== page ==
As for the politics, it was unrealistic to expect to do more than try to realise a few principles in the running of the course but I am unsure how far we even managed to do that. From the beginning there were compromises. The composition of the group was less balanced and less representative of the local population than we had hoped. There were only 3 women and even to get those we had had to impose a quota and re-advertise. We had decided not to try to achieve caste balance by setting quotas but hoped that the selection criteria, which stressed an understanding of local social structures, would favour a good mix. In the event, however, there were no eligible applications from adivasis (tribals) even though Chhattisgarh has a high concentration of adivasis and we ended up with only a somewhat token presence of scheduled castes (SC) although they are also significant in the State's population. The majority of the students belonged to castes classified as OBCs (Other backward classes) but in Chhattisgarh this term can be slightly misleading given that the population has a high proportion both of OBCs and SCs and that many villages do not have a forward caste population so that, relatively speaking, the OBCs enjoy high status. The number of forward caste students was probably about right given that we were working in Bhilai where there is a strong presence of forward castes among those who migrated from other states to work in the Steel Plant and related industries.
Caste and gender
It was clear to me that differences of caste and gender affected and continued to affect group interactions but it was difficult to assess how influential they were relative to other factors or how far we, as teachers and managers, succeeded in reducing their influence. Up to a point the secular, egalitarian ethos of the organisation was respected. The students worked together and ate together. They visited each other's homes. But I thought I observed, and was naively surprised to observe, that caste tensions were quite strong. More exactly, I started to notice both within Jandarshan and outside how a variety of factors including language, education, colour, visible wealth, affected status and it began to look to me as if those factors were given weight less for themselves than because they were taken as indicators of caste. My sense of surprise was partly because I had been strongly influenced by André Beteille's arguments about the decreasing link between caste and power but that may be more true towards the top of the power elite than in the social environment of Jandarshan. It is difficult to write about this subject knowing that the former students will very probably read this and would recognise any people and incidents referred to. But even if I felt free to give detailed examples it would be hard to draw conclusions from them because the group was small and in a small group it is hard to differentiate between the affect of organising principles like gender, race or caste and that of individual personality. In this case the difficulty was aggravated by the fact than wealth and education roughly mirrored the caste hierarchy.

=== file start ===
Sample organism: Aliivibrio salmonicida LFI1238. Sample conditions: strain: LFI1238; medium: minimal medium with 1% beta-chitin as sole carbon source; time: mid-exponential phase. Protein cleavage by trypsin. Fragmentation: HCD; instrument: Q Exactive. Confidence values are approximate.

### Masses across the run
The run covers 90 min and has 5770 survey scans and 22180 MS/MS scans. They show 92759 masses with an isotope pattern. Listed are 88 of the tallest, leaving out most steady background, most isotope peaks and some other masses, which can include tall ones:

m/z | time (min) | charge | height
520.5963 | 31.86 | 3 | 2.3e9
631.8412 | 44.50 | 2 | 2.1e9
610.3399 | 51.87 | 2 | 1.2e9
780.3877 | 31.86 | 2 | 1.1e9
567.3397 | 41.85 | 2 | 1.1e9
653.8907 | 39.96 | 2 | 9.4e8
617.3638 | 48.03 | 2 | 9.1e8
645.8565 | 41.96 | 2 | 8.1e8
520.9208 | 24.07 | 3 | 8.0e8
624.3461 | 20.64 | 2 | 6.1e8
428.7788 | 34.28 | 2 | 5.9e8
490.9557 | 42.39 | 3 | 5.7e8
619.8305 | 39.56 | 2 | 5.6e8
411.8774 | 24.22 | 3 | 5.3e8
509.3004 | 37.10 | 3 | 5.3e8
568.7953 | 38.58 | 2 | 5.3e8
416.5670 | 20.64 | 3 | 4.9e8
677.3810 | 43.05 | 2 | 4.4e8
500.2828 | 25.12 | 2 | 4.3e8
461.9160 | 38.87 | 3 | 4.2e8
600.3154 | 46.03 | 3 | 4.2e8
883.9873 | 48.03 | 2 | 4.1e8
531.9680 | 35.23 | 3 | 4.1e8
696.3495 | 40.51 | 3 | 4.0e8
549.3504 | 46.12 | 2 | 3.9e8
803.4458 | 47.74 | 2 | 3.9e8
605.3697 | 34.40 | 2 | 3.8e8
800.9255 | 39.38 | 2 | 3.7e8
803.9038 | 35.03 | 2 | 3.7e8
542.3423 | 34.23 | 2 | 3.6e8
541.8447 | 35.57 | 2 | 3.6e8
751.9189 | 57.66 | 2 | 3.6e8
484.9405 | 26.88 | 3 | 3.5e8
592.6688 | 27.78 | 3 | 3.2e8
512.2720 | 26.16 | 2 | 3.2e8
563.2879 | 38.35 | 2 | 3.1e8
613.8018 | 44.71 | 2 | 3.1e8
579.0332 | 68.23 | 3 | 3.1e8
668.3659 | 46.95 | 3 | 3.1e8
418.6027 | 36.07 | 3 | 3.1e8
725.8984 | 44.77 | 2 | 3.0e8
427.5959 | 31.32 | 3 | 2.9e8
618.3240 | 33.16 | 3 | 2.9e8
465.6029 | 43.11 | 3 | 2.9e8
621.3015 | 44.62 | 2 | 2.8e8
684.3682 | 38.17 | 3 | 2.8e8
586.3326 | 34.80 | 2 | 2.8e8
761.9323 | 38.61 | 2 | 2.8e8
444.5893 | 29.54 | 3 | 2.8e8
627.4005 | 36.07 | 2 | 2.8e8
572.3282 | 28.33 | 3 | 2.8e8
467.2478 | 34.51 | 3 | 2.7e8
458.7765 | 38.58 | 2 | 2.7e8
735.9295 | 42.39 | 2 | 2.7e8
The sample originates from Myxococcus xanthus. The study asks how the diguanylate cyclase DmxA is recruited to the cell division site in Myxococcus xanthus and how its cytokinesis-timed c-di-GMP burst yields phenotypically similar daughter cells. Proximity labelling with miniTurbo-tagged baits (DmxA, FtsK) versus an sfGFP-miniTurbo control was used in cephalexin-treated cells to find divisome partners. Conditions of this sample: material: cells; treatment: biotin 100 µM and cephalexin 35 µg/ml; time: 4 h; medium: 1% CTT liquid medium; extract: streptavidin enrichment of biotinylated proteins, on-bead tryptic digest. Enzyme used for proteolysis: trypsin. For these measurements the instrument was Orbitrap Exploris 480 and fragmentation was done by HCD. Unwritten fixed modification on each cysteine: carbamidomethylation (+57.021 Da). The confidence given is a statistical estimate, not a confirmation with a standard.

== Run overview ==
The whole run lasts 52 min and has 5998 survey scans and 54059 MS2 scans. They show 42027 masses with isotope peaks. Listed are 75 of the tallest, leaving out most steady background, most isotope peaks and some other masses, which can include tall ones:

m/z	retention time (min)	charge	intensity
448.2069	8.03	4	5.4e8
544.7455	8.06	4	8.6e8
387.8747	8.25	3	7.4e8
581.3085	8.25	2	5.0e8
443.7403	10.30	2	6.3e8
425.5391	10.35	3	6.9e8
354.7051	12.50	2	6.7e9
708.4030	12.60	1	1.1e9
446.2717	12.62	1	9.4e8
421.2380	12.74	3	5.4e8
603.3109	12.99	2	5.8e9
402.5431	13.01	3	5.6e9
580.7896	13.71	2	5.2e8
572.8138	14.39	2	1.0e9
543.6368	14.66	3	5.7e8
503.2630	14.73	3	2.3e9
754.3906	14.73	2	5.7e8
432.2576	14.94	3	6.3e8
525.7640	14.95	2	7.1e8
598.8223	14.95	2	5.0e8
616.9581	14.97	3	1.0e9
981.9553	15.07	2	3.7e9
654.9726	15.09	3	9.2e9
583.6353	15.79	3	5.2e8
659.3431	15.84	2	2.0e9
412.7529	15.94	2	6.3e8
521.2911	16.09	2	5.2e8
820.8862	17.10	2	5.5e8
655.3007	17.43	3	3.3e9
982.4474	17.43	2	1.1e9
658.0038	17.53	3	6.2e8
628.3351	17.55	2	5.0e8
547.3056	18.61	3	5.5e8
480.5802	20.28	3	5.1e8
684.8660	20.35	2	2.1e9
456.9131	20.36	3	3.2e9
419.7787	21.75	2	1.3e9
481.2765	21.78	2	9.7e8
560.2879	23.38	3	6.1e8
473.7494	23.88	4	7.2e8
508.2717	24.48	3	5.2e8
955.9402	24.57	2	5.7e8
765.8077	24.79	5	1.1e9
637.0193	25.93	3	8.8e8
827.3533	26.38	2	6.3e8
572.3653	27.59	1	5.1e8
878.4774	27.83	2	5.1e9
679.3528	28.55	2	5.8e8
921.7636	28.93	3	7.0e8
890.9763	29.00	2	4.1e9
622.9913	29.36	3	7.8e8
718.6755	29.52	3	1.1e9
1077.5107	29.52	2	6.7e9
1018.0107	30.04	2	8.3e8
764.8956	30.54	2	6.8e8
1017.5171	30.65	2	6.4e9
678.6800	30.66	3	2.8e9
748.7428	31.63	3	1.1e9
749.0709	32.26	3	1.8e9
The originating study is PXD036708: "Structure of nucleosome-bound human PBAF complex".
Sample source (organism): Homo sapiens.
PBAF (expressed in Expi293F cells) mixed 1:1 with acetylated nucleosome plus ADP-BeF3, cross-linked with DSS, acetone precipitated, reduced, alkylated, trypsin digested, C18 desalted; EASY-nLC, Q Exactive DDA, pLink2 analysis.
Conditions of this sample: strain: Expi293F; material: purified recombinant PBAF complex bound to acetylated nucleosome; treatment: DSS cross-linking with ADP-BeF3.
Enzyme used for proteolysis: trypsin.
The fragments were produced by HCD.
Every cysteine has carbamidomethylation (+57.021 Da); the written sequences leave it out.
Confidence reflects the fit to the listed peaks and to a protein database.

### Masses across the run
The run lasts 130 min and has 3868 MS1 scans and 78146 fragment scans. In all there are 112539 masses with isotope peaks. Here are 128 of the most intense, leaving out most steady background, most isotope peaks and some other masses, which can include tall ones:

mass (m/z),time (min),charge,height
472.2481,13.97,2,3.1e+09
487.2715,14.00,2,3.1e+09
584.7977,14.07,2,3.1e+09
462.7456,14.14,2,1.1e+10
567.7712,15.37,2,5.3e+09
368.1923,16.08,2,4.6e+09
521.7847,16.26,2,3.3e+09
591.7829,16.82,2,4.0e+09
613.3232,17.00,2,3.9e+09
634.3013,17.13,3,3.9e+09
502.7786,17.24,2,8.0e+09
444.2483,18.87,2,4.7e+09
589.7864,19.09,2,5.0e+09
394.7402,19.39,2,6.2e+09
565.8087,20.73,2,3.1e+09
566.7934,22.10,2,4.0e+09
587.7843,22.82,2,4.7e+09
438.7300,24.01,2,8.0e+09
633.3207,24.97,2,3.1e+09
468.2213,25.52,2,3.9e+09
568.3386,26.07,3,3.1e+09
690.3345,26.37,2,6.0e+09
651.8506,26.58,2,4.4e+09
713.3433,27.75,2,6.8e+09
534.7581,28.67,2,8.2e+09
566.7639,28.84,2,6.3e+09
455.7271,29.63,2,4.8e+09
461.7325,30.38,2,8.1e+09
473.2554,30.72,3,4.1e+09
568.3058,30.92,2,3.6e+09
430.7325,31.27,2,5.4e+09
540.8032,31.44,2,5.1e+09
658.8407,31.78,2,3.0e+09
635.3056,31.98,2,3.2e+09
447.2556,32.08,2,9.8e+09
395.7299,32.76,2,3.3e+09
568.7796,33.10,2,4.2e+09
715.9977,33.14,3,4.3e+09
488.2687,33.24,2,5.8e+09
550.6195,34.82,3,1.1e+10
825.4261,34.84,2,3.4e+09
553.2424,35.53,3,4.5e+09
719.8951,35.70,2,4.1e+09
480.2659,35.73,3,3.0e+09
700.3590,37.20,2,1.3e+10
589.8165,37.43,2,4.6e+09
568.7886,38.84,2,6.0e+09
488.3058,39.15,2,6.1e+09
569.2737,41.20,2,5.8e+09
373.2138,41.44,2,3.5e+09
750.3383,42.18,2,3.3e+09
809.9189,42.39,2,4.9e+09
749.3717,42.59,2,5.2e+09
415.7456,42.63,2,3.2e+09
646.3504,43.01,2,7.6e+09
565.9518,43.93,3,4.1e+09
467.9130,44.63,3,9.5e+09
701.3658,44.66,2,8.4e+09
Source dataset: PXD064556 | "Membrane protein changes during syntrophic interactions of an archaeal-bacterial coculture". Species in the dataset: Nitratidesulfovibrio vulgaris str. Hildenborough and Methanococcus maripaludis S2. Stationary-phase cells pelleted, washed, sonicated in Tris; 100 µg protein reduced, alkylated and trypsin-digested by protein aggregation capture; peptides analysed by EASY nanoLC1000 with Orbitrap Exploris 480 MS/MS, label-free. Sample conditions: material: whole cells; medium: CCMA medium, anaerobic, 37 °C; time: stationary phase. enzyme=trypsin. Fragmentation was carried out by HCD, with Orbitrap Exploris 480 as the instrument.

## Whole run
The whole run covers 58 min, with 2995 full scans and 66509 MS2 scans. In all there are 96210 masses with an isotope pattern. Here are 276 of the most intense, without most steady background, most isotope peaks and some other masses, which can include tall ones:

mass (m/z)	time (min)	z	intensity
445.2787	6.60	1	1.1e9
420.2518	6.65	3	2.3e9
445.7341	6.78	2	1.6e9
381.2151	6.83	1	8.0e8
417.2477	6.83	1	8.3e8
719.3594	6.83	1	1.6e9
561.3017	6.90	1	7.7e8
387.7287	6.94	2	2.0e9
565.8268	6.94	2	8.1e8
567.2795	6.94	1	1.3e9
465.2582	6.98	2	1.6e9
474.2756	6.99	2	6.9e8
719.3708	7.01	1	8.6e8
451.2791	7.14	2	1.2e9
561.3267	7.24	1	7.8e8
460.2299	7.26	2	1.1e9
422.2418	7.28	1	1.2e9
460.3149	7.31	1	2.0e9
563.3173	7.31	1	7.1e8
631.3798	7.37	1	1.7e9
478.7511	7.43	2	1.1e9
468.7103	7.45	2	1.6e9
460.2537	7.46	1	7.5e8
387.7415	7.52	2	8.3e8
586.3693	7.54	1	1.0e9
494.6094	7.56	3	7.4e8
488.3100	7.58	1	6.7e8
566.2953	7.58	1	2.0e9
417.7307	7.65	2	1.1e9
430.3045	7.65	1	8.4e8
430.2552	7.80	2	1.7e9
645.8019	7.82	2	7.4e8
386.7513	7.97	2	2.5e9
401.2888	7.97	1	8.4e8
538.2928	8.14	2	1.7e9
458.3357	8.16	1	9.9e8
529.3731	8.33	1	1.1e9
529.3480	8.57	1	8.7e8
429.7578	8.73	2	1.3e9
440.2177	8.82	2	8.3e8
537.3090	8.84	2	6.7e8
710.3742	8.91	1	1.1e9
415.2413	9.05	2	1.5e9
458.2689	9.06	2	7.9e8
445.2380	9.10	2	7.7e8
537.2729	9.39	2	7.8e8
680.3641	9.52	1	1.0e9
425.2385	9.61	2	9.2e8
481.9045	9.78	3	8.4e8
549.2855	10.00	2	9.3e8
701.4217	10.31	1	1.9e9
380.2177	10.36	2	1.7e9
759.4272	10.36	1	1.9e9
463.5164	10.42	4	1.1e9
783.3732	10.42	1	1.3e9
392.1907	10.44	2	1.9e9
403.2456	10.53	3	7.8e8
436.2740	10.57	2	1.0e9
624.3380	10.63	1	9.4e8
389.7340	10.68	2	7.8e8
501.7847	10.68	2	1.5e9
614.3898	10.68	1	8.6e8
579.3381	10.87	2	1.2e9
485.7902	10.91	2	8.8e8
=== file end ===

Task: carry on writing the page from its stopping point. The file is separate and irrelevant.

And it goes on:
The best I can do is to give a few examples in very general terms of the kind of observations which made me increasingly concerned about caste. The first was that the forward caste boys were more confident than the others in their dealings with the outside world. All the students, like young people anywhere, or indeed even old people, had their problems of inner self confidence but when it came to talking in public, meeting outsiders, responding to visitors, those from forward castes were noticeably less nervous and inhibited. I also noticed that people from the local, Chhattisgarhi hierarchy seemed much more influenced by this than those from Delhi or abroad. Local people who had dealings with the group tended to remember and be impressed by those few articulate students to the exclusion of the others. Visitors who came from farther away, who were also the people who actually got to grips with teaching and assessing a range of skills, were less inclined to pick out any students as self evidently more promising than others. This was additionally interesting since the foreigners might have been expected to be most influenced by the superior English of the 'high status' students.